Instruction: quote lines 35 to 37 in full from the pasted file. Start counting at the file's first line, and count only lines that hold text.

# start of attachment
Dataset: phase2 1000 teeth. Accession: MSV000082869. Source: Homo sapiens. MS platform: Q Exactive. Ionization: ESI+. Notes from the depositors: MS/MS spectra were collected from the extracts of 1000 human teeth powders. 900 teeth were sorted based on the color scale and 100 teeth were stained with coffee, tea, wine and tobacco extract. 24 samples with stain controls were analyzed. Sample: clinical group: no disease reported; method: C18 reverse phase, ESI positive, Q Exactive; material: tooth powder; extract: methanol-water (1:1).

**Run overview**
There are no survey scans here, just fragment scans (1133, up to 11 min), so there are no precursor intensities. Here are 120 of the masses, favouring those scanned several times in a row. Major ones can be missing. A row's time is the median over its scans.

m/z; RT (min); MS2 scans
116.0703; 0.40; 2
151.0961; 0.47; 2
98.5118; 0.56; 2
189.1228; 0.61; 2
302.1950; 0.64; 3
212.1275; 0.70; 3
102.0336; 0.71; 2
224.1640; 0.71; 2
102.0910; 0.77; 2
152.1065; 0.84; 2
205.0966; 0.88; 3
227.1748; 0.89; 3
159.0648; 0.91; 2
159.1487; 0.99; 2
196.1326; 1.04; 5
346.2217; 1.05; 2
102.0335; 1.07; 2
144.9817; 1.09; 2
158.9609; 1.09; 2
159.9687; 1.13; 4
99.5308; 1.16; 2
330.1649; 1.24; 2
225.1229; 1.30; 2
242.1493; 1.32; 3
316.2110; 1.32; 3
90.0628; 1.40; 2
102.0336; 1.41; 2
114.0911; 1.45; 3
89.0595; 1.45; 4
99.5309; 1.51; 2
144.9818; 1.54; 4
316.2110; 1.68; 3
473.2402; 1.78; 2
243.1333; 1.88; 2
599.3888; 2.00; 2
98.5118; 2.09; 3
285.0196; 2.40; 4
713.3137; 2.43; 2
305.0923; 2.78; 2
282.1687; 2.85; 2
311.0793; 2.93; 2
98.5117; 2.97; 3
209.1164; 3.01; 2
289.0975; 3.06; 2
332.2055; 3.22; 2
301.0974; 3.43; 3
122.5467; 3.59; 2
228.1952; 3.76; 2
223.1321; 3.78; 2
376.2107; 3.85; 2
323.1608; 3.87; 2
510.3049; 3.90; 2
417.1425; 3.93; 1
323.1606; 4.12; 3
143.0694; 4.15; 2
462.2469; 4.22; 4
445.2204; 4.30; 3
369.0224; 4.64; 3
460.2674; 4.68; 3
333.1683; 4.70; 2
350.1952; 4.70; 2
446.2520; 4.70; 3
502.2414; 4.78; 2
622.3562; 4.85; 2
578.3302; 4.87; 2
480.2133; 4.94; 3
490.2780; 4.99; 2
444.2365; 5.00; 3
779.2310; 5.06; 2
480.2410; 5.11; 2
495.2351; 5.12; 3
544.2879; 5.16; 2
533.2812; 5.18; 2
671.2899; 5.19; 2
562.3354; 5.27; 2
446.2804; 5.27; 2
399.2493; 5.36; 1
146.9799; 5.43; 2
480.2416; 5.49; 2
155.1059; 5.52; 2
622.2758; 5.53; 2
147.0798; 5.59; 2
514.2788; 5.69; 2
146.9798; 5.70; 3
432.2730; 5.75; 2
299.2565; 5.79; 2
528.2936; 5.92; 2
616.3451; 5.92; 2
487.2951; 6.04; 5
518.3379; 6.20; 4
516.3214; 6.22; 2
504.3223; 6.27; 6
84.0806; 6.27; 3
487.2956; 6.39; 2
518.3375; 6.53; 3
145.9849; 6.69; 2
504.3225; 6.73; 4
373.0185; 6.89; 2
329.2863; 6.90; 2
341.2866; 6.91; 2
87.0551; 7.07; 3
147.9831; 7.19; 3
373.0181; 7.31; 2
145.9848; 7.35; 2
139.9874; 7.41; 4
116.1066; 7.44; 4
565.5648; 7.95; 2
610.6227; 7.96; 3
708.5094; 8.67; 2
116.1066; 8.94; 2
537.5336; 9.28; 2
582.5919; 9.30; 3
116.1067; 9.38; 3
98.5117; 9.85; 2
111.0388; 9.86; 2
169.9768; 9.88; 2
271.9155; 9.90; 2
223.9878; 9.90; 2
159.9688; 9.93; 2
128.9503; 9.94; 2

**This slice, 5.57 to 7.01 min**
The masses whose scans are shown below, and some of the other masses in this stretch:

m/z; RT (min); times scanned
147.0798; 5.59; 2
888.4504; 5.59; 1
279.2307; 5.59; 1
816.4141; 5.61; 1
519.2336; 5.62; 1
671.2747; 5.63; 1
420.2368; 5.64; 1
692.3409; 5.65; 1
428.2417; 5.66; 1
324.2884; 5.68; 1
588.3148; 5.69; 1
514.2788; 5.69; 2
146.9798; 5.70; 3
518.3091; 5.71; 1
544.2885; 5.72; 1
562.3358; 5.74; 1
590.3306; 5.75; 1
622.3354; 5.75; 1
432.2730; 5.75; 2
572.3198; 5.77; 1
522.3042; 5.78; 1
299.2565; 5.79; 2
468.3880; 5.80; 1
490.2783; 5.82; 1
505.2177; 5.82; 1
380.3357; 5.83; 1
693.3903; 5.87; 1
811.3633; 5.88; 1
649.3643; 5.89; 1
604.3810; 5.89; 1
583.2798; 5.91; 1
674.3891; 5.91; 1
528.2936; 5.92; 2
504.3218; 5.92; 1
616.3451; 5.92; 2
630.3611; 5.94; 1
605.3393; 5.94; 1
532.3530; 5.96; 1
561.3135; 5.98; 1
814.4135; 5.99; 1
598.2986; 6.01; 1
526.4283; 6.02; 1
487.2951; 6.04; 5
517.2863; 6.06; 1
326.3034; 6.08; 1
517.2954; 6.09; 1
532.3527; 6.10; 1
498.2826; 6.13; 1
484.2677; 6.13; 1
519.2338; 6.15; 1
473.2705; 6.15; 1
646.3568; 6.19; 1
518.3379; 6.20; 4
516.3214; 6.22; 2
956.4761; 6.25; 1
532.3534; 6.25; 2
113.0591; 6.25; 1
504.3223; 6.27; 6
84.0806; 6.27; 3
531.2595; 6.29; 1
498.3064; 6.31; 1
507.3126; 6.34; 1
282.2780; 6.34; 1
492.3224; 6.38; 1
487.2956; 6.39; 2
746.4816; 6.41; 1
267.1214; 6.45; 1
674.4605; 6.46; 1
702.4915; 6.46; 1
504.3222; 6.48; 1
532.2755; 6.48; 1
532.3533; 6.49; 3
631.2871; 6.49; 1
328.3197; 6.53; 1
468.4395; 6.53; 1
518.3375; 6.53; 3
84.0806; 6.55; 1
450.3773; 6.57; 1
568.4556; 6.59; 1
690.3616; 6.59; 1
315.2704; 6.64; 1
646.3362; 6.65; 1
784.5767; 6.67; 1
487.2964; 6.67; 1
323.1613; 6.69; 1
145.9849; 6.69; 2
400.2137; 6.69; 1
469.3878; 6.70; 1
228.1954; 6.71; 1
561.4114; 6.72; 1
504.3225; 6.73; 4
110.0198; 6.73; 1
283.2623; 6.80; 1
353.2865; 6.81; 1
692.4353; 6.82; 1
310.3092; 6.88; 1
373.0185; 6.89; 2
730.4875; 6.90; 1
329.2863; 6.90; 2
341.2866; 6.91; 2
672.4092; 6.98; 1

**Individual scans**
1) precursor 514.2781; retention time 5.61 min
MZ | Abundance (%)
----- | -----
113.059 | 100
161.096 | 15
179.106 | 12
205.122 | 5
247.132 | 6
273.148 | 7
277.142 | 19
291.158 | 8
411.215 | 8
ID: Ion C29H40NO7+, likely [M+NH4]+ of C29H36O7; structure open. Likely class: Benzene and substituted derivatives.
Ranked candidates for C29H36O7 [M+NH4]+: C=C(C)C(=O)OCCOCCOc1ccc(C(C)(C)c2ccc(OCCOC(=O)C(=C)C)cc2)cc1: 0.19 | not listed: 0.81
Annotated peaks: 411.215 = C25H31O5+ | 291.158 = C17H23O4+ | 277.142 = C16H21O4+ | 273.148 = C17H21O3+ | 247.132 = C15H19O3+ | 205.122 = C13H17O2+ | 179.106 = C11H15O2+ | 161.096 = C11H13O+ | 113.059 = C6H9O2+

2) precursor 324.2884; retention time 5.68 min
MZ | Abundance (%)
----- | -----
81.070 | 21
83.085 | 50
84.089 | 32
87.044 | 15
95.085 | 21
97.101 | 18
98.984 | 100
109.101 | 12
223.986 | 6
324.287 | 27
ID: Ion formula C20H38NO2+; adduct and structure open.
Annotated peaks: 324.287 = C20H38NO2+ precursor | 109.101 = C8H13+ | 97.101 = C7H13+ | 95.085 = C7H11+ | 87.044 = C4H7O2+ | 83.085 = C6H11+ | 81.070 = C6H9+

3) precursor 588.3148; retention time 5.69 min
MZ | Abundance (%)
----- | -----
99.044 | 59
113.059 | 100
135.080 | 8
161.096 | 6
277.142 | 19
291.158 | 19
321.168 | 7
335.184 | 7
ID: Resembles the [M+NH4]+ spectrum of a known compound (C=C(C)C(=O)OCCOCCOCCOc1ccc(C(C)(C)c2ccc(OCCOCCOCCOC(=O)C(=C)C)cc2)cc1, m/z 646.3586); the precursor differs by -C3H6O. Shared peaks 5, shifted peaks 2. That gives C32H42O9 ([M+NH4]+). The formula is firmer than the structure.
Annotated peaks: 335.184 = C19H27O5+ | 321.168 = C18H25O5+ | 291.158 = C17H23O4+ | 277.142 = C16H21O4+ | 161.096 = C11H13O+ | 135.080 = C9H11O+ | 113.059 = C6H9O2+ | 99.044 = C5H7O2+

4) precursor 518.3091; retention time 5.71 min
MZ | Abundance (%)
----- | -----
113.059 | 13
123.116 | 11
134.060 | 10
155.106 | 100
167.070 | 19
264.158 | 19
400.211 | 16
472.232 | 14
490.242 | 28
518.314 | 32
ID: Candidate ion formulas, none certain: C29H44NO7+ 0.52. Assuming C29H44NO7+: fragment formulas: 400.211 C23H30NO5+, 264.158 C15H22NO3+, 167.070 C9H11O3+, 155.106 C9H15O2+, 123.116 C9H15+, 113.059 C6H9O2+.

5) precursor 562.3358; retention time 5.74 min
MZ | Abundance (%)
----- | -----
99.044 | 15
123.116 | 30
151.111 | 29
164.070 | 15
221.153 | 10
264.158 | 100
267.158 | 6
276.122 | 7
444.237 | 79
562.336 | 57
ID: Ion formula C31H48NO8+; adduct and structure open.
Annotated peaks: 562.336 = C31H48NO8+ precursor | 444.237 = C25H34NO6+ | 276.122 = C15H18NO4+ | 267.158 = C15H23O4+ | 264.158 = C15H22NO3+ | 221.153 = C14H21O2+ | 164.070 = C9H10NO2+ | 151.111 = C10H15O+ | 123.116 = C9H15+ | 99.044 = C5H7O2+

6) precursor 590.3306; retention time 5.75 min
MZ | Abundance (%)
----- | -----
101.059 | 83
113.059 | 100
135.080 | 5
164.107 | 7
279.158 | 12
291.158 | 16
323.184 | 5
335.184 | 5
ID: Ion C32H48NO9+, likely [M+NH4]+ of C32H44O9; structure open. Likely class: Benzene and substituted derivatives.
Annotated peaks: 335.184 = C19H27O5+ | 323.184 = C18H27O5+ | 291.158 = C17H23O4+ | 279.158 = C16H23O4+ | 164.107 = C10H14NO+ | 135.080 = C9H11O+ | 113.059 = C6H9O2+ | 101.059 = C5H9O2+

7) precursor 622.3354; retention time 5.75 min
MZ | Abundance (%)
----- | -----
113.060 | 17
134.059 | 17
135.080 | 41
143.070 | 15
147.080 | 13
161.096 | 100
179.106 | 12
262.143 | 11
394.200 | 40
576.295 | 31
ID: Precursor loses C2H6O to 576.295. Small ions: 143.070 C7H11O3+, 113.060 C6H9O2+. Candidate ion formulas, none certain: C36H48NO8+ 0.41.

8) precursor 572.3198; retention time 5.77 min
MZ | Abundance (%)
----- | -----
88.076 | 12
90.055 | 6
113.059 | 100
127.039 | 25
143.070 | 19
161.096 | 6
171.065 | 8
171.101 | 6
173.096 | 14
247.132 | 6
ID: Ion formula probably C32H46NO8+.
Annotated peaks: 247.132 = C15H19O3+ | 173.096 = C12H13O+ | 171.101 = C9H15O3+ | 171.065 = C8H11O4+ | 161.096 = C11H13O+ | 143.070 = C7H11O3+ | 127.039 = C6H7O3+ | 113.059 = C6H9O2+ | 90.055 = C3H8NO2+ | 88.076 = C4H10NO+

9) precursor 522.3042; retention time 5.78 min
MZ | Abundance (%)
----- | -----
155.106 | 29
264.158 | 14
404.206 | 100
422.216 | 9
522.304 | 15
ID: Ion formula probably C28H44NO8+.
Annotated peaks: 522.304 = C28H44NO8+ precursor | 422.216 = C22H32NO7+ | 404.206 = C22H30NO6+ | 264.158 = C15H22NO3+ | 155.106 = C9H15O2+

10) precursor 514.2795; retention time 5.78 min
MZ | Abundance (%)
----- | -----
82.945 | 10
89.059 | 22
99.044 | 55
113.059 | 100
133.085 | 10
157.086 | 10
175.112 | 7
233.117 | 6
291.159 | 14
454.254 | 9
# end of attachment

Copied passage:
144.9818; 1.54; 4
316.2110; 1.68; 3
473.2402; 1.78; 2